The Civil War brought numerous skirmishes to the county, particularly in the areas of Kingston and Cassville, where Confederate cemeteries were established. In 1865 the last remnant of the Confederate army east of the Mississippi was paroled at Kingston.

A huge iron belt that runs north to south, almost through the entire eastern length of the county, supported a flourishing iron industry from the 1840s to the 1870s, and evidence of many iron furnaces remains. Chief among iron producers was the Etowah Manufacturing and Mining Company at Etowah, where Cooper’s Furnace remains. Iron is no longer mined, but mining and processing of other ores continues. New Riverside Ochre, Vulcan Materials, and Chemical Products are the largest mining industries currently in operation in the county.

Cooper’s Furnace
Cooper’s Furnace

Image from Stephen Rahn

Other major industries include Shaw Industries and Anheuser-Busch. Bartow County also serves as the corporate headquarters for Phoenix Air. Until the mid-1970s cotton remained the main crop in this largely agricultural county.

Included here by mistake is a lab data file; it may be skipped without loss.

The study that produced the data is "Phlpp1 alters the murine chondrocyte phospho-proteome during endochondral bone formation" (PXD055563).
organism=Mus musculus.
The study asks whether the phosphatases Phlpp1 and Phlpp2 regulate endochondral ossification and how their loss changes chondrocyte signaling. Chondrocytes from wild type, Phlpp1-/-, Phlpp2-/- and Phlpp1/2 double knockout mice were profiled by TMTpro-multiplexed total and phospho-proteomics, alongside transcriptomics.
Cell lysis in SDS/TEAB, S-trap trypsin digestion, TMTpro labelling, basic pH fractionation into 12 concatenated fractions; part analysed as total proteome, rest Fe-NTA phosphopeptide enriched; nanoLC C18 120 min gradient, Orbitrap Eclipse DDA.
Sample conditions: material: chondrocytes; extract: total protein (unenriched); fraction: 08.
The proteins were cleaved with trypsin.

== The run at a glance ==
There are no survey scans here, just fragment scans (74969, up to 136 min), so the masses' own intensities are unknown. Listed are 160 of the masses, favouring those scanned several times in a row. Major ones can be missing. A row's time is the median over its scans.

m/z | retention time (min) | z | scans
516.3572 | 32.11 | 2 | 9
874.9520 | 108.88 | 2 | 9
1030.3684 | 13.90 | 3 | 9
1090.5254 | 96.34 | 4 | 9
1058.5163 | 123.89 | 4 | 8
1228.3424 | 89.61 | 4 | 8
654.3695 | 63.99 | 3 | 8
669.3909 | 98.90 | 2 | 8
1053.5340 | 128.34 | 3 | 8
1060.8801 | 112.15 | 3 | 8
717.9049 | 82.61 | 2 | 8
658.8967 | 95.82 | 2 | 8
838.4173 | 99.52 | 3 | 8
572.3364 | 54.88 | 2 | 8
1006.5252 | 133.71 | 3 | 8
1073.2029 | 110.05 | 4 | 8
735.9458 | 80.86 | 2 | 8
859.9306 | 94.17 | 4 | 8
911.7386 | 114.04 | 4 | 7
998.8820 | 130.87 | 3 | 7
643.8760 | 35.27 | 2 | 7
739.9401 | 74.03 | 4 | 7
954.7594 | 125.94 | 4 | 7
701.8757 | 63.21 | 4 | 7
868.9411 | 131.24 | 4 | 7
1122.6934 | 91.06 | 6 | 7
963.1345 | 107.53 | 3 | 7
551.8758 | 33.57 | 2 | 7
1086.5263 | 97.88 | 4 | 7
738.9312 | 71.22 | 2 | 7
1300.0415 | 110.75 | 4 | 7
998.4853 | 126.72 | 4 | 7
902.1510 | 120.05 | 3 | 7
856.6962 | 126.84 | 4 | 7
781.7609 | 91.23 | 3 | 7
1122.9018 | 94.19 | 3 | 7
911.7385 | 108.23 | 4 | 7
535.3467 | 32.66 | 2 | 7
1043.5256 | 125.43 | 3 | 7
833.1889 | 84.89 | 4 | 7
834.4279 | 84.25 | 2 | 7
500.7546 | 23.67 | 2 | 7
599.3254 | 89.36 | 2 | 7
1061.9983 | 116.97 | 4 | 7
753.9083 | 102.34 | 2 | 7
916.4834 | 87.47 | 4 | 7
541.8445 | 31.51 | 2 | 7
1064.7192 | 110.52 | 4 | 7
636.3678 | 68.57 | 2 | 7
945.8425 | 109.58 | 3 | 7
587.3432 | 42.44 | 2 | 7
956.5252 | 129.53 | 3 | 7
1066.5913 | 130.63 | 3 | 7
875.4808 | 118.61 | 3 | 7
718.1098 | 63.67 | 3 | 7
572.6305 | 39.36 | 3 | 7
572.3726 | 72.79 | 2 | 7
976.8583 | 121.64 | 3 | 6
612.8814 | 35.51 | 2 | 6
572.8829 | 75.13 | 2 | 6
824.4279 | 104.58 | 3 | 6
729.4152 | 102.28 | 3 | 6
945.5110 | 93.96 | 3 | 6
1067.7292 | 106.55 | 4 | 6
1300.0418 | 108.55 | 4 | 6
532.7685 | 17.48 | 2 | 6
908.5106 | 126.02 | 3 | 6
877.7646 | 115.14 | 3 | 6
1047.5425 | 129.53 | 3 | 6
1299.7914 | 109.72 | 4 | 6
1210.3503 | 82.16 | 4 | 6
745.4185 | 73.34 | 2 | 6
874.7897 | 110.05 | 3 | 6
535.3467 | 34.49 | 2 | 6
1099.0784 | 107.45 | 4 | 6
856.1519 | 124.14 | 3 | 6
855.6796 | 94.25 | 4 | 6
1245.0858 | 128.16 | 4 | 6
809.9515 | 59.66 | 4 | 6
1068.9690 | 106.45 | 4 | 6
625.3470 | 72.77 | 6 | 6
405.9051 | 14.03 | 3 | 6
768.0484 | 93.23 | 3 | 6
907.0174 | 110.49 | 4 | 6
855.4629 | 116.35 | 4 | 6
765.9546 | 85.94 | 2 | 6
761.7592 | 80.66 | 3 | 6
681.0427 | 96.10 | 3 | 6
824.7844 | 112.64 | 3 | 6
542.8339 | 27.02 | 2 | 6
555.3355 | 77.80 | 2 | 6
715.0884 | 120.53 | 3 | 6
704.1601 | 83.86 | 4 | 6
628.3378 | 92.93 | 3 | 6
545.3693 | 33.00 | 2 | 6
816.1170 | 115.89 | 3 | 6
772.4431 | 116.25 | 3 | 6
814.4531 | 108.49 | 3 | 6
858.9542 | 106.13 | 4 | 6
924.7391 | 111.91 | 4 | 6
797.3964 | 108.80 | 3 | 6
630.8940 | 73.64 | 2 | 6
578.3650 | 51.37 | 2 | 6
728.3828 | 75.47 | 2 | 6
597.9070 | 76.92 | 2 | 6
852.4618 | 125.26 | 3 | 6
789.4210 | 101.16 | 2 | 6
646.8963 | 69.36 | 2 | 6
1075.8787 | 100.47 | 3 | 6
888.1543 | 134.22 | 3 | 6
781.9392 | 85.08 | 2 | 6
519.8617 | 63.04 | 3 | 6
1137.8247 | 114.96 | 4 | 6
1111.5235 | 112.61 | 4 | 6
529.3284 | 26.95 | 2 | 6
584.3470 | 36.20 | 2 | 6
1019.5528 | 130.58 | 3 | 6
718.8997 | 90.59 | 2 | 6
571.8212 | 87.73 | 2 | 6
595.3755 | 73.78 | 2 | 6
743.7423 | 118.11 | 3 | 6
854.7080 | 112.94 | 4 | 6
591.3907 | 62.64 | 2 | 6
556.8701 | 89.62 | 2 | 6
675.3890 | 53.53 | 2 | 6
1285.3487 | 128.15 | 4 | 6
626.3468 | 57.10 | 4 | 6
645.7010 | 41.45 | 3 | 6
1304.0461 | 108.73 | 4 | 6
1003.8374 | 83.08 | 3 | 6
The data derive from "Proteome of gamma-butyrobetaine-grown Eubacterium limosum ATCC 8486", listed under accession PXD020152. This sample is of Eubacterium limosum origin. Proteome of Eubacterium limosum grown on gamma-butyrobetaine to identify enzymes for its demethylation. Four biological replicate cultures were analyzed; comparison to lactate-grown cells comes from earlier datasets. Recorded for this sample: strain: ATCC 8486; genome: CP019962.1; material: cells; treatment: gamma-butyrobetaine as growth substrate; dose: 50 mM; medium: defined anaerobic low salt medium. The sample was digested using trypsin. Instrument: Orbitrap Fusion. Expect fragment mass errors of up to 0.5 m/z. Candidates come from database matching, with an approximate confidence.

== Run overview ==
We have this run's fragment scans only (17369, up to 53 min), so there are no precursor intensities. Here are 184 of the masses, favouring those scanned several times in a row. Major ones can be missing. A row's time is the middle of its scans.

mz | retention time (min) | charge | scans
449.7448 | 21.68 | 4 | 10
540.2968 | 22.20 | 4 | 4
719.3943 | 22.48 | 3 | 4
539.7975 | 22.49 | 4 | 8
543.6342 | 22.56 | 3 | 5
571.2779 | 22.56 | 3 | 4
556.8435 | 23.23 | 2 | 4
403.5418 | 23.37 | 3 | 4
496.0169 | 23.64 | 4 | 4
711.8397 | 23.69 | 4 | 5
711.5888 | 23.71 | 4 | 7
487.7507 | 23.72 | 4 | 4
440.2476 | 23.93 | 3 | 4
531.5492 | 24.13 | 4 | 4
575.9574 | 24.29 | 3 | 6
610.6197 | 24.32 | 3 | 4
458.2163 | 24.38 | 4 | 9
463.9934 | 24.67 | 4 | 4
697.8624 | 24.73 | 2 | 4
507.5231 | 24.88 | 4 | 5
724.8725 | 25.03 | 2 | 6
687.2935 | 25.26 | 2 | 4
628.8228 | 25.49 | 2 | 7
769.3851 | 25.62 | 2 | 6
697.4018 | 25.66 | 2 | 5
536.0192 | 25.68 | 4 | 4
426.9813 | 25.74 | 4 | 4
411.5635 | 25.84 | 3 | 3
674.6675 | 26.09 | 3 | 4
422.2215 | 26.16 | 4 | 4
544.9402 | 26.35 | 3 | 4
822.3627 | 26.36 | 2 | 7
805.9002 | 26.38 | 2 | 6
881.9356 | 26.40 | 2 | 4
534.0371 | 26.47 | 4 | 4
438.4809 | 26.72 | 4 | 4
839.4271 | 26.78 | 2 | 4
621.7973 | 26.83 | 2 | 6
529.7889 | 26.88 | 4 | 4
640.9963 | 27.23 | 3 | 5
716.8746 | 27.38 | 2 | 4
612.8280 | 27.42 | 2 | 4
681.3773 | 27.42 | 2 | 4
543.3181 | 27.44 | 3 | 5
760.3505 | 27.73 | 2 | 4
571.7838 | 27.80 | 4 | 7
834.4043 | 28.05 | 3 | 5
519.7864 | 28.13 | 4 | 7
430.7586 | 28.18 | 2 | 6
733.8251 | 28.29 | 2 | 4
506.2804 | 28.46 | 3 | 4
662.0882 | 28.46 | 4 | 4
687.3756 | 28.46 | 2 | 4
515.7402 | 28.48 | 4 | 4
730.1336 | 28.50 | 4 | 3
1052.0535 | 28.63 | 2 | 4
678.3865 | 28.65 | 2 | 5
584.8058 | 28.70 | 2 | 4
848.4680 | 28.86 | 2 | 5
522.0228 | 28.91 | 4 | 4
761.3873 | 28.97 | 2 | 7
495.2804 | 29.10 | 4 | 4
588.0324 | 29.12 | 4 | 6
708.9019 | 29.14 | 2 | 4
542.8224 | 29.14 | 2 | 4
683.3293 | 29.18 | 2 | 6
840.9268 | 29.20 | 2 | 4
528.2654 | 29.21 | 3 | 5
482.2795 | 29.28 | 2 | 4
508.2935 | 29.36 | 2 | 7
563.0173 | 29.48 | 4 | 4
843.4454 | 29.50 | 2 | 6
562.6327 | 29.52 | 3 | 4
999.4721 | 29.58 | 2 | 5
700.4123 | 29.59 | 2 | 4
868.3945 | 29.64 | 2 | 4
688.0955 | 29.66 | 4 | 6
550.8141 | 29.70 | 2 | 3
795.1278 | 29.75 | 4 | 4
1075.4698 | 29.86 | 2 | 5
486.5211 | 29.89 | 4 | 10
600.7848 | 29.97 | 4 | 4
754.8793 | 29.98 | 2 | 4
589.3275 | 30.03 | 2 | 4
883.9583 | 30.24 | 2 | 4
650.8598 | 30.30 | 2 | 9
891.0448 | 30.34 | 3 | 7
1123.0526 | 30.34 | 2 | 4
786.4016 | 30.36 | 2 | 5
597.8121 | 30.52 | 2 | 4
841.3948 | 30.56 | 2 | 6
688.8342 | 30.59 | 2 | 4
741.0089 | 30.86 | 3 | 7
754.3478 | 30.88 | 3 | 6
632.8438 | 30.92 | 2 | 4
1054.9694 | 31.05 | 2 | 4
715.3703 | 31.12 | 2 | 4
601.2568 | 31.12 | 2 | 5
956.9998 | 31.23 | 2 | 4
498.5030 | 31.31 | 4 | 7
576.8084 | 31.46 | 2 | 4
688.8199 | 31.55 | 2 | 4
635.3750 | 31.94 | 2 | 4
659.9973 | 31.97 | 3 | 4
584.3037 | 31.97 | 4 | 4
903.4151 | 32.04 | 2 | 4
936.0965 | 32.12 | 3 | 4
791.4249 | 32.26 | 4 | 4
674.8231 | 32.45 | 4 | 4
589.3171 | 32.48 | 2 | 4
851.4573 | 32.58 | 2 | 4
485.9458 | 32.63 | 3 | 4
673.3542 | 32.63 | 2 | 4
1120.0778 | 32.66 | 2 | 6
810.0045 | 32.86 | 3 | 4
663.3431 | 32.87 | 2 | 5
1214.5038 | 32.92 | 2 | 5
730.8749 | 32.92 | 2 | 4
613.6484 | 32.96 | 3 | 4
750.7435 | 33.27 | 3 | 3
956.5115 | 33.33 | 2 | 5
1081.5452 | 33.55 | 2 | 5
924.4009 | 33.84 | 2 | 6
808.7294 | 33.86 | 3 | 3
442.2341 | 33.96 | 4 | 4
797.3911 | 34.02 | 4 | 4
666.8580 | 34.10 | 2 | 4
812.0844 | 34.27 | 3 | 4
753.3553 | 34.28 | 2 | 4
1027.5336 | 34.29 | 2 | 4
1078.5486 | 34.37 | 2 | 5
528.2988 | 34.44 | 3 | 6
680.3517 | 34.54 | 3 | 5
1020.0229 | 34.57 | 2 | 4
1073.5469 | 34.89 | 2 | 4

Bartow County is home to Red Top Mountain State Park and Lake Allatoona, which occupy a large portion of the southeast corner of the county. The first African American state park, George Washington Carver, was located in Bartow; it became part of Red Top park in 1975. Historical attractions include nineteen National Register listings, among them Adairsville Historic District, Etowah Valley District, and the North Erwin Street and North Wall Street Historic Districts in Cartersville. The county boasts the first outdoor Coca-Cola wall sign, the Euharlee Covered Bridge, and the Friendship Monument in Cartersville. Cultural attractions include museums, performing arts centers, and theatrical companies. Bartow County also hosts the annual Atlanta Steeplechase at Kingston Downs. A campus of Chattahoochee Technical College and a satellite campus for Georgia Highlands College are located in the county, both in the town of Acworth.

Coca-Cola Sign
Coca-Cola Sign

Image from Brent Moore